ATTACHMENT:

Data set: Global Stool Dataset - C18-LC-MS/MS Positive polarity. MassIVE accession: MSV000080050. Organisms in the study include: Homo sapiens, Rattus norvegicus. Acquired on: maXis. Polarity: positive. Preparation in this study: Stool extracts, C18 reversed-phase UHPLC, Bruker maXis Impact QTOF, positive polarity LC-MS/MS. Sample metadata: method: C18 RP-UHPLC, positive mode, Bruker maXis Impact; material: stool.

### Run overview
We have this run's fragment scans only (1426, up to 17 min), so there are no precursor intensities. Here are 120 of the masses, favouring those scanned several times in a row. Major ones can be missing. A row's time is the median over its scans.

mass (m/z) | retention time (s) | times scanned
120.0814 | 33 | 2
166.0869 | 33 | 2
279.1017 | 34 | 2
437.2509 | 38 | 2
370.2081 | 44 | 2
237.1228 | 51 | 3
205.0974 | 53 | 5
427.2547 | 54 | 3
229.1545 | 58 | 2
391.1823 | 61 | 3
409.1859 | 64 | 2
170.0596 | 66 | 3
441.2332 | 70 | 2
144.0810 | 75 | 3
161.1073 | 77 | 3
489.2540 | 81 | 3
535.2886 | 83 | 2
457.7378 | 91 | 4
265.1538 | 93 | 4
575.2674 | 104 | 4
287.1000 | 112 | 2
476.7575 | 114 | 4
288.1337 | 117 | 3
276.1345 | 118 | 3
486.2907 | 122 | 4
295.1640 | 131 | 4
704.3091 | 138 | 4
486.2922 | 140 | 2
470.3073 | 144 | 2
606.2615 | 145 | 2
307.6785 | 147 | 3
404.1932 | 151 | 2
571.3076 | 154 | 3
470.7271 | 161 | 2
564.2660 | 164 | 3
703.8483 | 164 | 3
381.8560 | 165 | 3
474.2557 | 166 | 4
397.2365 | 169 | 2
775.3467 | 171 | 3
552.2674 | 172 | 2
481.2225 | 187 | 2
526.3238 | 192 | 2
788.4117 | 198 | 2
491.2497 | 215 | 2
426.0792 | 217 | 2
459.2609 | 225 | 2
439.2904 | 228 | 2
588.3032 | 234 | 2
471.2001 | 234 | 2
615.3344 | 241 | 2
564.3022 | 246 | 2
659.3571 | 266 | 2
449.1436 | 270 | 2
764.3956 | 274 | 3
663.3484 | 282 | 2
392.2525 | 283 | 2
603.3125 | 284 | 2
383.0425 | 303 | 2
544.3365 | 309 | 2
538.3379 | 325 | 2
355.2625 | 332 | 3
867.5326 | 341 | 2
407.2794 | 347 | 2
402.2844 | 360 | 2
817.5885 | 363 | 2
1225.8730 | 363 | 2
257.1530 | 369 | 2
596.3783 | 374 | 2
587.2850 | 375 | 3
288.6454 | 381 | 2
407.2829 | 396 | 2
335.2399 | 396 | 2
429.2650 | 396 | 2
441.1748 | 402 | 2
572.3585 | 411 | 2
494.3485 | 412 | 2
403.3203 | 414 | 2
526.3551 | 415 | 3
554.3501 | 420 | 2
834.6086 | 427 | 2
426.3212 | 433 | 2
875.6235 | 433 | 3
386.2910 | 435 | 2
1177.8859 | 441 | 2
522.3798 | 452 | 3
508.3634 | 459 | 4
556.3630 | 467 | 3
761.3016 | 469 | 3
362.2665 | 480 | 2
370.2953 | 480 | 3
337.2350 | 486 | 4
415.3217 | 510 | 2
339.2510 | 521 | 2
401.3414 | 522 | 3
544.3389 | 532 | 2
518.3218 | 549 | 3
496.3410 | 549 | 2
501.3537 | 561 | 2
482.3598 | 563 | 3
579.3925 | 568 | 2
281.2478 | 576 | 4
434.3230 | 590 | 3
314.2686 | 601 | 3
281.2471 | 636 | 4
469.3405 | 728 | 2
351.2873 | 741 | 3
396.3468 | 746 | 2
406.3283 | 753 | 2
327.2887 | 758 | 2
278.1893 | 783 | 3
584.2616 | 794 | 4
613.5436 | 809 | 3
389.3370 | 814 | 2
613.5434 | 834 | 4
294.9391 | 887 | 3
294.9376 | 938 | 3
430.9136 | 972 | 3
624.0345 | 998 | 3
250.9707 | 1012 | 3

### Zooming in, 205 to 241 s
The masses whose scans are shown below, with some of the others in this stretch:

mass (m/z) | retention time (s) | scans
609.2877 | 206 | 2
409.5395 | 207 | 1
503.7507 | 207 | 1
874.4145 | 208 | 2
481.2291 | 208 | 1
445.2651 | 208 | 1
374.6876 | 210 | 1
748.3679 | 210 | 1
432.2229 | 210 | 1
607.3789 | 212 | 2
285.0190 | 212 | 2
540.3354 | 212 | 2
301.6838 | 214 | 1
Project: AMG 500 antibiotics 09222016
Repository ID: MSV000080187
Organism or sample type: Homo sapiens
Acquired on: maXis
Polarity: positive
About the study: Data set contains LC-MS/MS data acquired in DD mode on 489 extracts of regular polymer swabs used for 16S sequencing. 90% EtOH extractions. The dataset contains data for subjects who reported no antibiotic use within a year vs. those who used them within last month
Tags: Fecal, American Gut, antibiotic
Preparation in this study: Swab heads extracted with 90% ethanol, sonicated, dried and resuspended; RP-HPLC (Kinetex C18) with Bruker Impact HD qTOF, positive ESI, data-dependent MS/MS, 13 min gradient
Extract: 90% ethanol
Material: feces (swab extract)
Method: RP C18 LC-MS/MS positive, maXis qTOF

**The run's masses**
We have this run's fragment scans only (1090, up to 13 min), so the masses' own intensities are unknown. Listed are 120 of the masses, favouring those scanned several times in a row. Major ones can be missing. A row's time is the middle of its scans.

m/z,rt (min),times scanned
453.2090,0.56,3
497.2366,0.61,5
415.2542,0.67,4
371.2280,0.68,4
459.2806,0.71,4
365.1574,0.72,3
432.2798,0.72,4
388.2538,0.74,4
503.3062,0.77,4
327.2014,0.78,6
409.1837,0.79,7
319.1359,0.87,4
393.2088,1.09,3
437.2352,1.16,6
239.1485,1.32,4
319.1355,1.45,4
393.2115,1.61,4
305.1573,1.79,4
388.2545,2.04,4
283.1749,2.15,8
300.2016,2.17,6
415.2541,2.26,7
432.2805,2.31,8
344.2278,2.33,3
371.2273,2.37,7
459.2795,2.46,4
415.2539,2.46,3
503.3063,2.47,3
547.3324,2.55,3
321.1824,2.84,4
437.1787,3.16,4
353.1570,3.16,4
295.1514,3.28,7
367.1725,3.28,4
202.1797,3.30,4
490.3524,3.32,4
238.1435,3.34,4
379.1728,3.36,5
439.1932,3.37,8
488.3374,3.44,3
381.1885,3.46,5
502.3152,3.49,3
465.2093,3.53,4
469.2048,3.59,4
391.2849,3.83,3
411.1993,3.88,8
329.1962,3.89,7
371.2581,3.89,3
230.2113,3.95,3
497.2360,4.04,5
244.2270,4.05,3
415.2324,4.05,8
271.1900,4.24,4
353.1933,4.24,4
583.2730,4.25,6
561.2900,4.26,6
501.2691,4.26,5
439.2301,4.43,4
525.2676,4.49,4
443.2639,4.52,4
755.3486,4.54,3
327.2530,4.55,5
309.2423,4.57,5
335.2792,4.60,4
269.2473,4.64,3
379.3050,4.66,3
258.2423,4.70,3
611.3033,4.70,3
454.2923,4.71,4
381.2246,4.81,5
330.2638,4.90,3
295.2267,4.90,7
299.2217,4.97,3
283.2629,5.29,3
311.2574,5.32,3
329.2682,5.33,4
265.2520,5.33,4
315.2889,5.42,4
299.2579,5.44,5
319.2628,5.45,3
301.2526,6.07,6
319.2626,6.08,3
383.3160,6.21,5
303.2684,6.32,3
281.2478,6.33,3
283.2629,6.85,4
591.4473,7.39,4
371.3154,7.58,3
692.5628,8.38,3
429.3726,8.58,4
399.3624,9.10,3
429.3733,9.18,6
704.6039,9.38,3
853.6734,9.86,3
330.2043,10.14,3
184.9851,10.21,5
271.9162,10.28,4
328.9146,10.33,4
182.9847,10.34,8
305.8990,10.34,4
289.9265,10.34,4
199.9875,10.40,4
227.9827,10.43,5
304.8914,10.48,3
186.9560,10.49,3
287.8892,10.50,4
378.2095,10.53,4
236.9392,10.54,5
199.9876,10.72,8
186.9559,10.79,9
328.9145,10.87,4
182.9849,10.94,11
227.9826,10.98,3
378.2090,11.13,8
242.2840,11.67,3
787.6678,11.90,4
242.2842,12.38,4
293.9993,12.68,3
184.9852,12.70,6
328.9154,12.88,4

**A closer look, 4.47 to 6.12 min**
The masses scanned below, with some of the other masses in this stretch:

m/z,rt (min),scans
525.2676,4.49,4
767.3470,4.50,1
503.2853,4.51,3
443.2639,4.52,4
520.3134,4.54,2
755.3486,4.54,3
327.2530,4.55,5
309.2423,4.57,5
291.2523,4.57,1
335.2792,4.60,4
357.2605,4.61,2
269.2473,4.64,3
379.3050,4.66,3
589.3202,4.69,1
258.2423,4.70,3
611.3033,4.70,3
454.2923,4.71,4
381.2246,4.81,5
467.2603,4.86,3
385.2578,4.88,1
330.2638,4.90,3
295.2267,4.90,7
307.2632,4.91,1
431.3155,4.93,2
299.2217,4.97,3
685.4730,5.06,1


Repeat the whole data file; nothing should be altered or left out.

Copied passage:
Data set: Global Stool Dataset - C18-LC-MS/MS Positive polarity. MassIVE accession: MSV000080050. Organisms in the study include: Homo sapiens, Rattus norvegicus. Acquired on: maXis. Polarity: positive. Preparation in this study: Stool extracts, C18 reversed-phase UHPLC, Bruker maXis Impact QTOF, positive polarity LC-MS/MS. Sample metadata: method: C18 RP-UHPLC, positive mode, Bruker maXis Impact; material: stool.

### Run overview
We have this run's fragment scans only (1426, up to 17 min), so there are no precursor intensities. Here are 120 of the masses, favouring those scanned several times in a row. Major ones can be missing. A row's time is the median over its scans.

mass (m/z) | retention time (s) | times scanned
120.0814 | 33 | 2
166.0869 | 33 | 2
279.1017 | 34 | 2
437.2509 | 38 | 2
370.2081 | 44 | 2
237.1228 | 51 | 3
205.0974 | 53 | 5
427.2547 | 54 | 3
229.1545 | 58 | 2
391.1823 | 61 | 3
409.1859 | 64 | 2
170.0596 | 66 | 3
441.2332 | 70 | 2
144.0810 | 75 | 3
161.1073 | 77 | 3
489.2540 | 81 | 3
535.2886 | 83 | 2
457.7378 | 91 | 4
265.1538 | 93 | 4
575.2674 | 104 | 4
287.1000 | 112 | 2
476.7575 | 114 | 4
288.1337 | 117 | 3
276.1345 | 118 | 3
486.2907 | 122 | 4
295.1640 | 131 | 4
704.3091 | 138 | 4
486.2922 | 140 | 2
470.3073 | 144 | 2
606.2615 | 145 | 2
307.6785 | 147 | 3
404.1932 | 151 | 2
571.3076 | 154 | 3
470.7271 | 161 | 2
564.2660 | 164 | 3
703.8483 | 164 | 3
381.8560 | 165 | 3
474.2557 | 166 | 4
397.2365 | 169 | 2
775.3467 | 171 | 3
552.2674 | 172 | 2
481.2225 | 187 | 2
526.3238 | 192 | 2
788.4117 | 198 | 2
491.2497 | 215 | 2
426.0792 | 217 | 2
459.2609 | 225 | 2
439.2904 | 228 | 2
588.3032 | 234 | 2
471.2001 | 234 | 2
615.3344 | 241 | 2
564.3022 | 246 | 2
659.3571 | 266 | 2
449.1436 | 270 | 2
764.3956 | 274 | 3
663.3484 | 282 | 2
392.2525 | 283 | 2
603.3125 | 284 | 2
383.0425 | 303 | 2
544.3365 | 309 | 2
538.3379 | 325 | 2
355.2625 | 332 | 3
867.5326 | 341 | 2
407.2794 | 347 | 2
402.2844 | 360 | 2
817.5885 | 363 | 2
1225.8730 | 363 | 2
257.1530 | 369 | 2
596.3783 | 374 | 2
587.2850 | 375 | 3
288.6454 | 381 | 2
407.2829 | 396 | 2
335.2399 | 396 | 2
429.2650 | 396 | 2
441.1748 | 402 | 2
572.3585 | 411 | 2
494.3485 | 412 | 2
403.3203 | 414 | 2
526.3551 | 415 | 3
554.3501 | 420 | 2
834.6086 | 427 | 2
426.3212 | 433 | 2
875.6235 | 433 | 3
386.2910 | 435 | 2
1177.8859 | 441 | 2
522.3798 | 452 | 3
508.3634 | 459 | 4
556.3630 | 467 | 3
761.3016 | 469 | 3
362.2665 | 480 | 2
370.2953 | 480 | 3
337.2350 | 486 | 4
415.3217 | 510 | 2
339.2510 | 521 | 2
401.3414 | 522 | 3
544.3389 | 532 | 2
518.3218 | 549 | 3
496.3410 | 549 | 2
501.3537 | 561 | 2
482.3598 | 563 | 3
579.3925 | 568 | 2
281.2478 | 576 | 4
434.3230 | 590 | 3
314.2686 | 601 | 3
281.2471 | 636 | 4
469.3405 | 728 | 2
351.2873 | 741 | 3
396.3468 | 746 | 2
406.3283 | 753 | 2
327.2887 | 758 | 2
278.1893 | 783 | 3
584.2616 | 794 | 4
613.5436 | 809 | 3
389.3370 | 814 | 2
613.5434 | 834 | 4
294.9391 | 887 | 3
294.9376 | 938 | 3
430.9136 | 972 | 3
624.0345 | 998 | 3
250.9707 | 1012 | 3

### Zooming in, 205 to 241 s
The masses whose scans are shown below, with some of the others in this stretch:

mass (m/z) | retention time (s) | scans
609.2877 | 206 | 2
409.5395 | 207 | 1
503.7507 | 207 | 1
874.4145 | 208 | 2
481.2291 | 208 | 1
445.2651 | 208 | 1
374.6876 | 210 | 1
748.3679 | 210 | 1
432.2229 | 210 | 1
607.3789 | 212 | 2
285.0190 | 212 | 2
540.3354 | 212 | 2
301.6838 | 214 | 1
Project: AMG 500 antibiotics 09222016
Repository ID: MSV000080187
Organism or sample type: Homo sapiens
Acquired on: maXis
Polarity: positive
About the study: Data set contains LC-MS/MS data acquired in DD mode on 489 extracts of regular polymer swabs used for 16S sequencing. 90% EtOH extractions. The dataset contains data for subjects who reported no antibiotic use within a year vs. those who used them within last month
Tags: Fecal, American Gut, antibiotic
Preparation in this study: Swab heads extracted with 90% ethanol, sonicated, dried and resuspended; RP-HPLC (Kinetex C18) with Bruker Impact HD qTOF, positive ESI, data-dependent MS/MS, 13 min gradient
Extract: 90% ethanol
Material: feces (swab extract)
Method: RP C18 LC-MS/MS positive, maXis qTOF

**The run's masses**
We have this run's fragment scans only (1090, up to 13 min), so the masses' own intensities are unknown. Listed are 120 of the masses, favouring those scanned several times in a row. Major ones can be missing. A row's time is the middle of its scans.

m/z,rt (min),times scanned
453.2090,0.56,3
497.2366,0.61,5
415.2542,0.67,4
371.2280,0.68,4
459.2806,0.71,4
365.1574,0.72,3
432.2798,0.72,4
388.2538,0.74,4
503.3062,0.77,4
327.2014,0.78,6
409.1837,0.79,7
319.1359,0.87,4
393.2088,1.09,3
437.2352,1.16,6
239.1485,1.32,4
319.1355,1.45,4
393.2115,1.61,4
305.1573,1.79,4
388.2545,2.04,4
283.1749,2.15,8
300.2016,2.17,6
415.2541,2.26,7
432.2805,2.31,8
344.2278,2.33,3
371.2273,2.37,7
459.2795,2.46,4
415.2539,2.46,3
503.3063,2.47,3
547.3324,2.55,3
321.1824,2.84,4
437.1787,3.16,4
353.1570,3.16,4
295.1514,3.28,7
367.1725,3.28,4
202.1797,3.30,4
490.3524,3.32,4
238.1435,3.34,4
379.1728,3.36,5
439.1932,3.37,8
488.3374,3.44,3
381.1885,3.46,5
502.3152,3.49,3
465.2093,3.53,4
469.2048,3.59,4
391.2849,3.83,3
411.1993,3.88,8
329.1962,3.89,7
371.2581,3.89,3
230.2113,3.95,3
497.2360,4.04,5
244.2270,4.05,3
415.2324,4.05,8
271.1900,4.24,4
353.1933,4.24,4
583.2730,4.25,6
561.2900,4.26,6
501.2691,4.26,5
439.2301,4.43,4
525.2676,4.49,4
443.2639,4.52,4
755.3486,4.54,3
327.2530,4.55,5
309.2423,4.57,5
335.2792,4.60,4
269.2473,4.64,3
379.3050,4.66,3
258.2423,4.70,3
611.3033,4.70,3
454.2923,4.71,4
381.2246,4.81,5
330.2638,4.90,3
295.2267,4.90,7
299.2217,4.97,3
283.2629,5.29,3
311.2574,5.32,3
329.2682,5.33,4
265.2520,5.33,4
315.2889,5.42,4
299.2579,5.44,5
319.2628,5.45,3
301.2526,6.07,6
319.2626,6.08,3
383.3160,6.21,5
303.2684,6.32,3
281.2478,6.33,3
283.2629,6.85,4
591.4473,7.39,4
371.3154,7.58,3
692.5628,8.38,3
429.3726,8.58,4
399.3624,9.10,3
429.3733,9.18,6
704.6039,9.38,3
853.6734,9.86,3
330.2043,10.14,3
184.9851,10.21,5
271.9162,10.28,4
328.9146,10.33,4
182.9847,10.34,8
305.8990,10.34,4
289.9265,10.34,4
199.9875,10.40,4
227.9827,10.43,5
304.8914,10.48,3
186.9560,10.49,3
287.8892,10.50,4
378.2095,10.53,4
236.9392,10.54,5
199.9876,10.72,8
186.9559,10.79,9
328.9145,10.87,4
182.9849,10.94,11
227.9826,10.98,3
378.2090,11.13,8
242.2840,11.67,3
787.6678,11.90,4
242.2842,12.38,4
293.9993,12.68,3
184.9852,12.70,6
328.9154,12.88,4

**A closer look, 4.47 to 6.12 min**
The masses scanned below, with some of the other masses in this stretch:

m/z,rt (min),scans
525.2676,4.49,4
767.3470,4.50,1
503.2853,4.51,3
443.2639,4.52,4
520.3134,4.54,2
755.3486,4.54,3
327.2530,4.55,5
309.2423,4.57,5
291.2523,4.57,1
335.2792,4.60,4
357.2605,4.61,2
269.2473,4.64,3
379.3050,4.66,3
589.3202,4.69,1
258.2423,4.70,3
611.3033,4.70,3
454.2923,4.71,4
381.2246,4.81,5
467.2603,4.86,3
385.2578,4.88,1
330.2638,4.90,3
295.2267,4.90,7
307.2632,4.91,1
431.3155,4.93,2
299.2217,4.97,3
685.4730,5.06,1